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Voters Should Reject One Percent Again

Wed., Oct. 16, 1996

The siren song of the One Percent Initiative has been around for a while.

In 1992, by a 2-to-1 margin, Idaho voters rejected the temptation to slash property taxes at the expense of schools, colleges, local governments and the state economy. Two years ago, tax activists failed to gather enough signatures to place the measure on the ballot. Now, with a big assist from paid signature-gatherers, the initiative is back - back, but not better.

Four years ago, Idahoans resisted the temptation to solve a complicated tax problem with the initiative’s simplistic solutions. They should do so again now.

Simply put, the initiative calls for capping taxes at 1 percent of the assessed value of a property, after exemptions, and for state funding of school maintenance and operations.

Initiative author Ron Rankin assures us that state revenue growth would absorb a school tab of $150 million to $228 million (depending on whom you believe). But top Idahoans, including Gov. Phil Batt, predict the measure would devastate state and local governments, colleges and schools unless sales and income taxes are increased.

Said Batt: “I want to state, in the strongest terms possible, my belief that passage of the One Percent Initiative could derail solid, well-designed property tax relief and would subject the state budget to severe hardship.”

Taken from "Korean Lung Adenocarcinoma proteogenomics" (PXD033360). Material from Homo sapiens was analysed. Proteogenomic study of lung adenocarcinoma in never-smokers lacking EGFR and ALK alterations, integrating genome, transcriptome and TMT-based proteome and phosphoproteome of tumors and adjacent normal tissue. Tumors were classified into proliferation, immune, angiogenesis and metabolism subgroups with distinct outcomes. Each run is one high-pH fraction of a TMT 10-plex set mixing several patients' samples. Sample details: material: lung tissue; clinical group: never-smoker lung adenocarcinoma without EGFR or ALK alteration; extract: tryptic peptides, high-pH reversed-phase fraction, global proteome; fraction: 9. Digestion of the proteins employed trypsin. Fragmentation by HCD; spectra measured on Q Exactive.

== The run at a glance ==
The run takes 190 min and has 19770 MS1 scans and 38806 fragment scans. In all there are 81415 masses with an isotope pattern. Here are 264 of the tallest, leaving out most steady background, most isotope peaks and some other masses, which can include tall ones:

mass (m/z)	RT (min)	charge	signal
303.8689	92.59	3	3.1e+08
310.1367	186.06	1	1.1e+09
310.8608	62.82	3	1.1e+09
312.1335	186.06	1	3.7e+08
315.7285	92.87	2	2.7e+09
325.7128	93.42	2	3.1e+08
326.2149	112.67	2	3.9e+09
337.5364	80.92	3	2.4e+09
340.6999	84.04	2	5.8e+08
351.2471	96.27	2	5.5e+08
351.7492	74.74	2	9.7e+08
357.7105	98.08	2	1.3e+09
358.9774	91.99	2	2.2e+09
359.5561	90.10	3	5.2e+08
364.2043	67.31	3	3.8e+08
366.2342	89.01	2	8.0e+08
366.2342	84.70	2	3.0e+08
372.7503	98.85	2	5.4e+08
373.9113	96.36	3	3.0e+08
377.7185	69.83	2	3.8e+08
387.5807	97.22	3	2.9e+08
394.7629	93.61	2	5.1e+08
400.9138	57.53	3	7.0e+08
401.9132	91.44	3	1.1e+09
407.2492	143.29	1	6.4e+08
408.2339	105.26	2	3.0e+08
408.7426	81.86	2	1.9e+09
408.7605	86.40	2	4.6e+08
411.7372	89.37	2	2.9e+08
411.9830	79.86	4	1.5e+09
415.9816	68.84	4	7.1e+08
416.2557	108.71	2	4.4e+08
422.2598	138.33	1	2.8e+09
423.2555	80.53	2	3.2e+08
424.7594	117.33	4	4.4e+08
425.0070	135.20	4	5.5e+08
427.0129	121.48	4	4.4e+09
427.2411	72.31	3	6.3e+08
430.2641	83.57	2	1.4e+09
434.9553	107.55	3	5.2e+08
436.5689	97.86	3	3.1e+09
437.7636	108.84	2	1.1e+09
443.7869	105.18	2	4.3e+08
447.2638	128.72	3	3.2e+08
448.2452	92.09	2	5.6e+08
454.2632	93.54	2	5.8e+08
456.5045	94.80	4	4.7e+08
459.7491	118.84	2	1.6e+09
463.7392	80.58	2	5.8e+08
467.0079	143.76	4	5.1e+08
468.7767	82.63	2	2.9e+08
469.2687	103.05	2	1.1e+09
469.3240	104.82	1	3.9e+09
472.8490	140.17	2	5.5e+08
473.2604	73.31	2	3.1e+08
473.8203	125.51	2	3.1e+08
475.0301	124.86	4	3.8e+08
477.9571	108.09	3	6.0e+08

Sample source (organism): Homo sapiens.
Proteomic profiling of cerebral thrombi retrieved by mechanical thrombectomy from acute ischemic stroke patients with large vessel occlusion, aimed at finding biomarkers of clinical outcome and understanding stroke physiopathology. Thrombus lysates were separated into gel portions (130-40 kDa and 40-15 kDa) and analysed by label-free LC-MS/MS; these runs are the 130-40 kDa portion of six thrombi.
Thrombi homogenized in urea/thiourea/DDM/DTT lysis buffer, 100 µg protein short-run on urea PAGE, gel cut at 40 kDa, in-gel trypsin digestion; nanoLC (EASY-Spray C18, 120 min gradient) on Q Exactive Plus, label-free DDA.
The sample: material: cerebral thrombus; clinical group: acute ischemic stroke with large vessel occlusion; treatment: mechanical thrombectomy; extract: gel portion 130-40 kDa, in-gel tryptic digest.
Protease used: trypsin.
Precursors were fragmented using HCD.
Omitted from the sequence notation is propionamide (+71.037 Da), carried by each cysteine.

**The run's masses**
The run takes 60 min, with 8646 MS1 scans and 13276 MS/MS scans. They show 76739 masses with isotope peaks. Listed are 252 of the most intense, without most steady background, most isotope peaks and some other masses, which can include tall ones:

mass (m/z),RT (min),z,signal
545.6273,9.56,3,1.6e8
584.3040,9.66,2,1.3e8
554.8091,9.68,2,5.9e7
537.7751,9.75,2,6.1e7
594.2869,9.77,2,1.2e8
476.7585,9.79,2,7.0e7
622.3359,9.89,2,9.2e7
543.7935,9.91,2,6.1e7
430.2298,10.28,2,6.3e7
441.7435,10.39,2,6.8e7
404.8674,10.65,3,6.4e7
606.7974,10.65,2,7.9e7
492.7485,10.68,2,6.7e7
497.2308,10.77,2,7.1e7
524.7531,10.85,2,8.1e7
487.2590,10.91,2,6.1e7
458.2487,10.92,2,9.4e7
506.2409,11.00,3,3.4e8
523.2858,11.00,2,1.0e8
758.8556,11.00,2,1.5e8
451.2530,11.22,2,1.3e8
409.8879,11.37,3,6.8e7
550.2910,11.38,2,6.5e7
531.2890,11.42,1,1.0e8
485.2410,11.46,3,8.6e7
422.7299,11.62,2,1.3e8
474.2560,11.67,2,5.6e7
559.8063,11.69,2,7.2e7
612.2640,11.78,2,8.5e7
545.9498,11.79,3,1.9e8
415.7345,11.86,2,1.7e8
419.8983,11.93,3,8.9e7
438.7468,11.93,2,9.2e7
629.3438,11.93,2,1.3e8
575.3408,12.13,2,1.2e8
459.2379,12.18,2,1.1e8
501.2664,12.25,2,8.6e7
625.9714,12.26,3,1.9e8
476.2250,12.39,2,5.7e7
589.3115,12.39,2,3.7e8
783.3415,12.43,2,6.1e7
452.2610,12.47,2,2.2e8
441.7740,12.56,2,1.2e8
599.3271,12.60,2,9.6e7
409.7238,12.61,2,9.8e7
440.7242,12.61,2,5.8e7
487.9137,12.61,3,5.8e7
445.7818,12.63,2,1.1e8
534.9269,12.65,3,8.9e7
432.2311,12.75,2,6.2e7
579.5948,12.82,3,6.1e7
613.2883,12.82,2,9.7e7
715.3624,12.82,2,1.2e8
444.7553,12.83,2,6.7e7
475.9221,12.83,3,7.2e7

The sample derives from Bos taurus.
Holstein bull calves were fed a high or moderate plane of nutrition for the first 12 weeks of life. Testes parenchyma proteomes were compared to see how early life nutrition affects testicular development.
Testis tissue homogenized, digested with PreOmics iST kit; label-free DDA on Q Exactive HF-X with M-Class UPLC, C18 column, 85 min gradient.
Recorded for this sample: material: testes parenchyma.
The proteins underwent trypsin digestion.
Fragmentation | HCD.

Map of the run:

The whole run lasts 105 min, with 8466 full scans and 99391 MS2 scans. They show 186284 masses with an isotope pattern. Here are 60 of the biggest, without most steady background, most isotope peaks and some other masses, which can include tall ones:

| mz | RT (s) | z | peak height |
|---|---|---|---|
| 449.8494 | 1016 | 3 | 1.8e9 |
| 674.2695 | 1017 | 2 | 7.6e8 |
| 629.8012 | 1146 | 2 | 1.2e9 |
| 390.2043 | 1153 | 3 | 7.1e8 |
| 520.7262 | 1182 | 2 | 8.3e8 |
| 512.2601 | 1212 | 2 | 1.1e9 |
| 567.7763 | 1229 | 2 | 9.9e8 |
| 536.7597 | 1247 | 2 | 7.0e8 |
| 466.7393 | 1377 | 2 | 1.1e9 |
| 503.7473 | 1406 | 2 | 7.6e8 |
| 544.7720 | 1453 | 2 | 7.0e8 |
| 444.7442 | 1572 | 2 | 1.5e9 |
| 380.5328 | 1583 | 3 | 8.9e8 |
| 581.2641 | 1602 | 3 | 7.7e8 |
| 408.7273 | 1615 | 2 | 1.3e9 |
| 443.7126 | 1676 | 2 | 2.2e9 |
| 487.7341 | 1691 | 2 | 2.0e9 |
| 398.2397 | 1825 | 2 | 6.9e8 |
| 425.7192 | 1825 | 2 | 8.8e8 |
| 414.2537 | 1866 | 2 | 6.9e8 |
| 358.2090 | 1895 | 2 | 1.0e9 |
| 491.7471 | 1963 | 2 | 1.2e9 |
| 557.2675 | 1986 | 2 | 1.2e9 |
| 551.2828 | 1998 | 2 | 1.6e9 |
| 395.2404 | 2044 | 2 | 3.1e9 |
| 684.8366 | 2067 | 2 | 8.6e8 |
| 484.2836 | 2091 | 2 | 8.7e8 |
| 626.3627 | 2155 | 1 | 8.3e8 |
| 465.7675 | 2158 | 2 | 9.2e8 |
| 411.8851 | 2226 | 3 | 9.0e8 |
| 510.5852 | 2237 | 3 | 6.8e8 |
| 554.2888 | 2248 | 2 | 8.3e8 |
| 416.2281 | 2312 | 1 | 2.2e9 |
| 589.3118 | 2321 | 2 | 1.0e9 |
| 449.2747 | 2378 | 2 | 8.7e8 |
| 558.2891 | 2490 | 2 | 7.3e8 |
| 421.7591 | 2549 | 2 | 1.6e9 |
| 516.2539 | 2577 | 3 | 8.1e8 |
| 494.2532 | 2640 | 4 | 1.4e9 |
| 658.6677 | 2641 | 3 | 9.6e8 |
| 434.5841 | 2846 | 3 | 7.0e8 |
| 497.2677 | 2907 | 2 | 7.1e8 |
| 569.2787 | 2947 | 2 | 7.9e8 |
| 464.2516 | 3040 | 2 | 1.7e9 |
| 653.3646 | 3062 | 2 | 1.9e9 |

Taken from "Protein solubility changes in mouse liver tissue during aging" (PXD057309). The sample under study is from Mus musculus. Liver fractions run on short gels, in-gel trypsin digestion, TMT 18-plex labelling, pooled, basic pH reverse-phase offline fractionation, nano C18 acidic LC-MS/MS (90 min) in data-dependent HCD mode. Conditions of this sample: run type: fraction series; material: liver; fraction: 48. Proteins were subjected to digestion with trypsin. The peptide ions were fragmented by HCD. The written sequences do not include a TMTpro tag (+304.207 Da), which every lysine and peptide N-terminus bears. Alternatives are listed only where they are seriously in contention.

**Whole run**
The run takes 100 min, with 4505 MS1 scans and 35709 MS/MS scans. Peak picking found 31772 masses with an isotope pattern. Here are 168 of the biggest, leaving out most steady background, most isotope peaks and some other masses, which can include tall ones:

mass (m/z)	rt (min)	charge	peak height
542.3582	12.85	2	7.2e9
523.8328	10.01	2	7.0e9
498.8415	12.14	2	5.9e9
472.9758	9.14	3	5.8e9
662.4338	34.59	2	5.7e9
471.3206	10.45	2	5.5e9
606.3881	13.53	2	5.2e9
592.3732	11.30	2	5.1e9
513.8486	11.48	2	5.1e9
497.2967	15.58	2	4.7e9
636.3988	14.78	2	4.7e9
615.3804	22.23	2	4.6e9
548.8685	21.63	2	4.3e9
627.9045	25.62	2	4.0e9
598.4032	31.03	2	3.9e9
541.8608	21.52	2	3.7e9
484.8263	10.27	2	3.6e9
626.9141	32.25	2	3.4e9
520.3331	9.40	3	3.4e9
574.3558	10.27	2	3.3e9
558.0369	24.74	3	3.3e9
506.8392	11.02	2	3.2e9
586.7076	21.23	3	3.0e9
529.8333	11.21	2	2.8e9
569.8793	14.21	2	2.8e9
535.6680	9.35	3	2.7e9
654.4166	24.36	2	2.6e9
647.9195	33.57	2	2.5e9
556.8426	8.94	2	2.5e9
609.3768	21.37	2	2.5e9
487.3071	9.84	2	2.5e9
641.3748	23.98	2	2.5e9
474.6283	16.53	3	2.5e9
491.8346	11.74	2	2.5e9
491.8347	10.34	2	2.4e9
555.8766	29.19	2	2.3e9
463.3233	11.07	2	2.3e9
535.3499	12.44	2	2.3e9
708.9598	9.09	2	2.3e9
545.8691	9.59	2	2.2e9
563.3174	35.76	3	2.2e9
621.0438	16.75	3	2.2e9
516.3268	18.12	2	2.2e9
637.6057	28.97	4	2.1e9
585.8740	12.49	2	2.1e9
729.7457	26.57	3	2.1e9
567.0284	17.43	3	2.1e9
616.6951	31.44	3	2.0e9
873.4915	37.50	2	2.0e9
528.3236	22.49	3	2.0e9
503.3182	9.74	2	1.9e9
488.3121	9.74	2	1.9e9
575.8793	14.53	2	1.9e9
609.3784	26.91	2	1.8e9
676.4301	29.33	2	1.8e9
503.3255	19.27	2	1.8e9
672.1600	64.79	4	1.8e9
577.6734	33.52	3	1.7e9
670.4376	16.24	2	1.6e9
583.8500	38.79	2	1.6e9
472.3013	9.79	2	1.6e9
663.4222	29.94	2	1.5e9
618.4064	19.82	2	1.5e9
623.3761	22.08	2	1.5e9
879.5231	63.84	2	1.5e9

Idaho has one of the nation’s most balanced tax structures, with revenues divided fairly evenly among property, sales and income taxes. Thirty-six other states have higher property taxes.

The stable tax structure has sparked a decade-long business surge which has made Idaho’s economy the nation’s best, said former commerce director Jim Hawkins. But the initiative would stymie that growth.

Last year, the Batt administration partially fulfilled a campaign promise by lobbying successfully for $40 million in property tax relief and a 3 percent cap on local budgets funded by the property tax. In Kootenai County, Batt’s tax relief - along with close monitoring of local budgets by Concerned Businesses of North Idaho - has helped hold down taxes.

Now, Senate President Pro Tem Jerry Twiggs predicts the next Legislature will tackle the cause of higher property tax bills: climbing valuations.

Idaho needs true property tax relief, not the tax shift offered by the One Percent Initiative.

, DataTimes The following fields overflowed: SUPCAT = COLUMN, EDITORIAL, ENDORSEMENT - Our view CREDIT = D.F. Oliveria and Rebecca Nappi/For the editorial board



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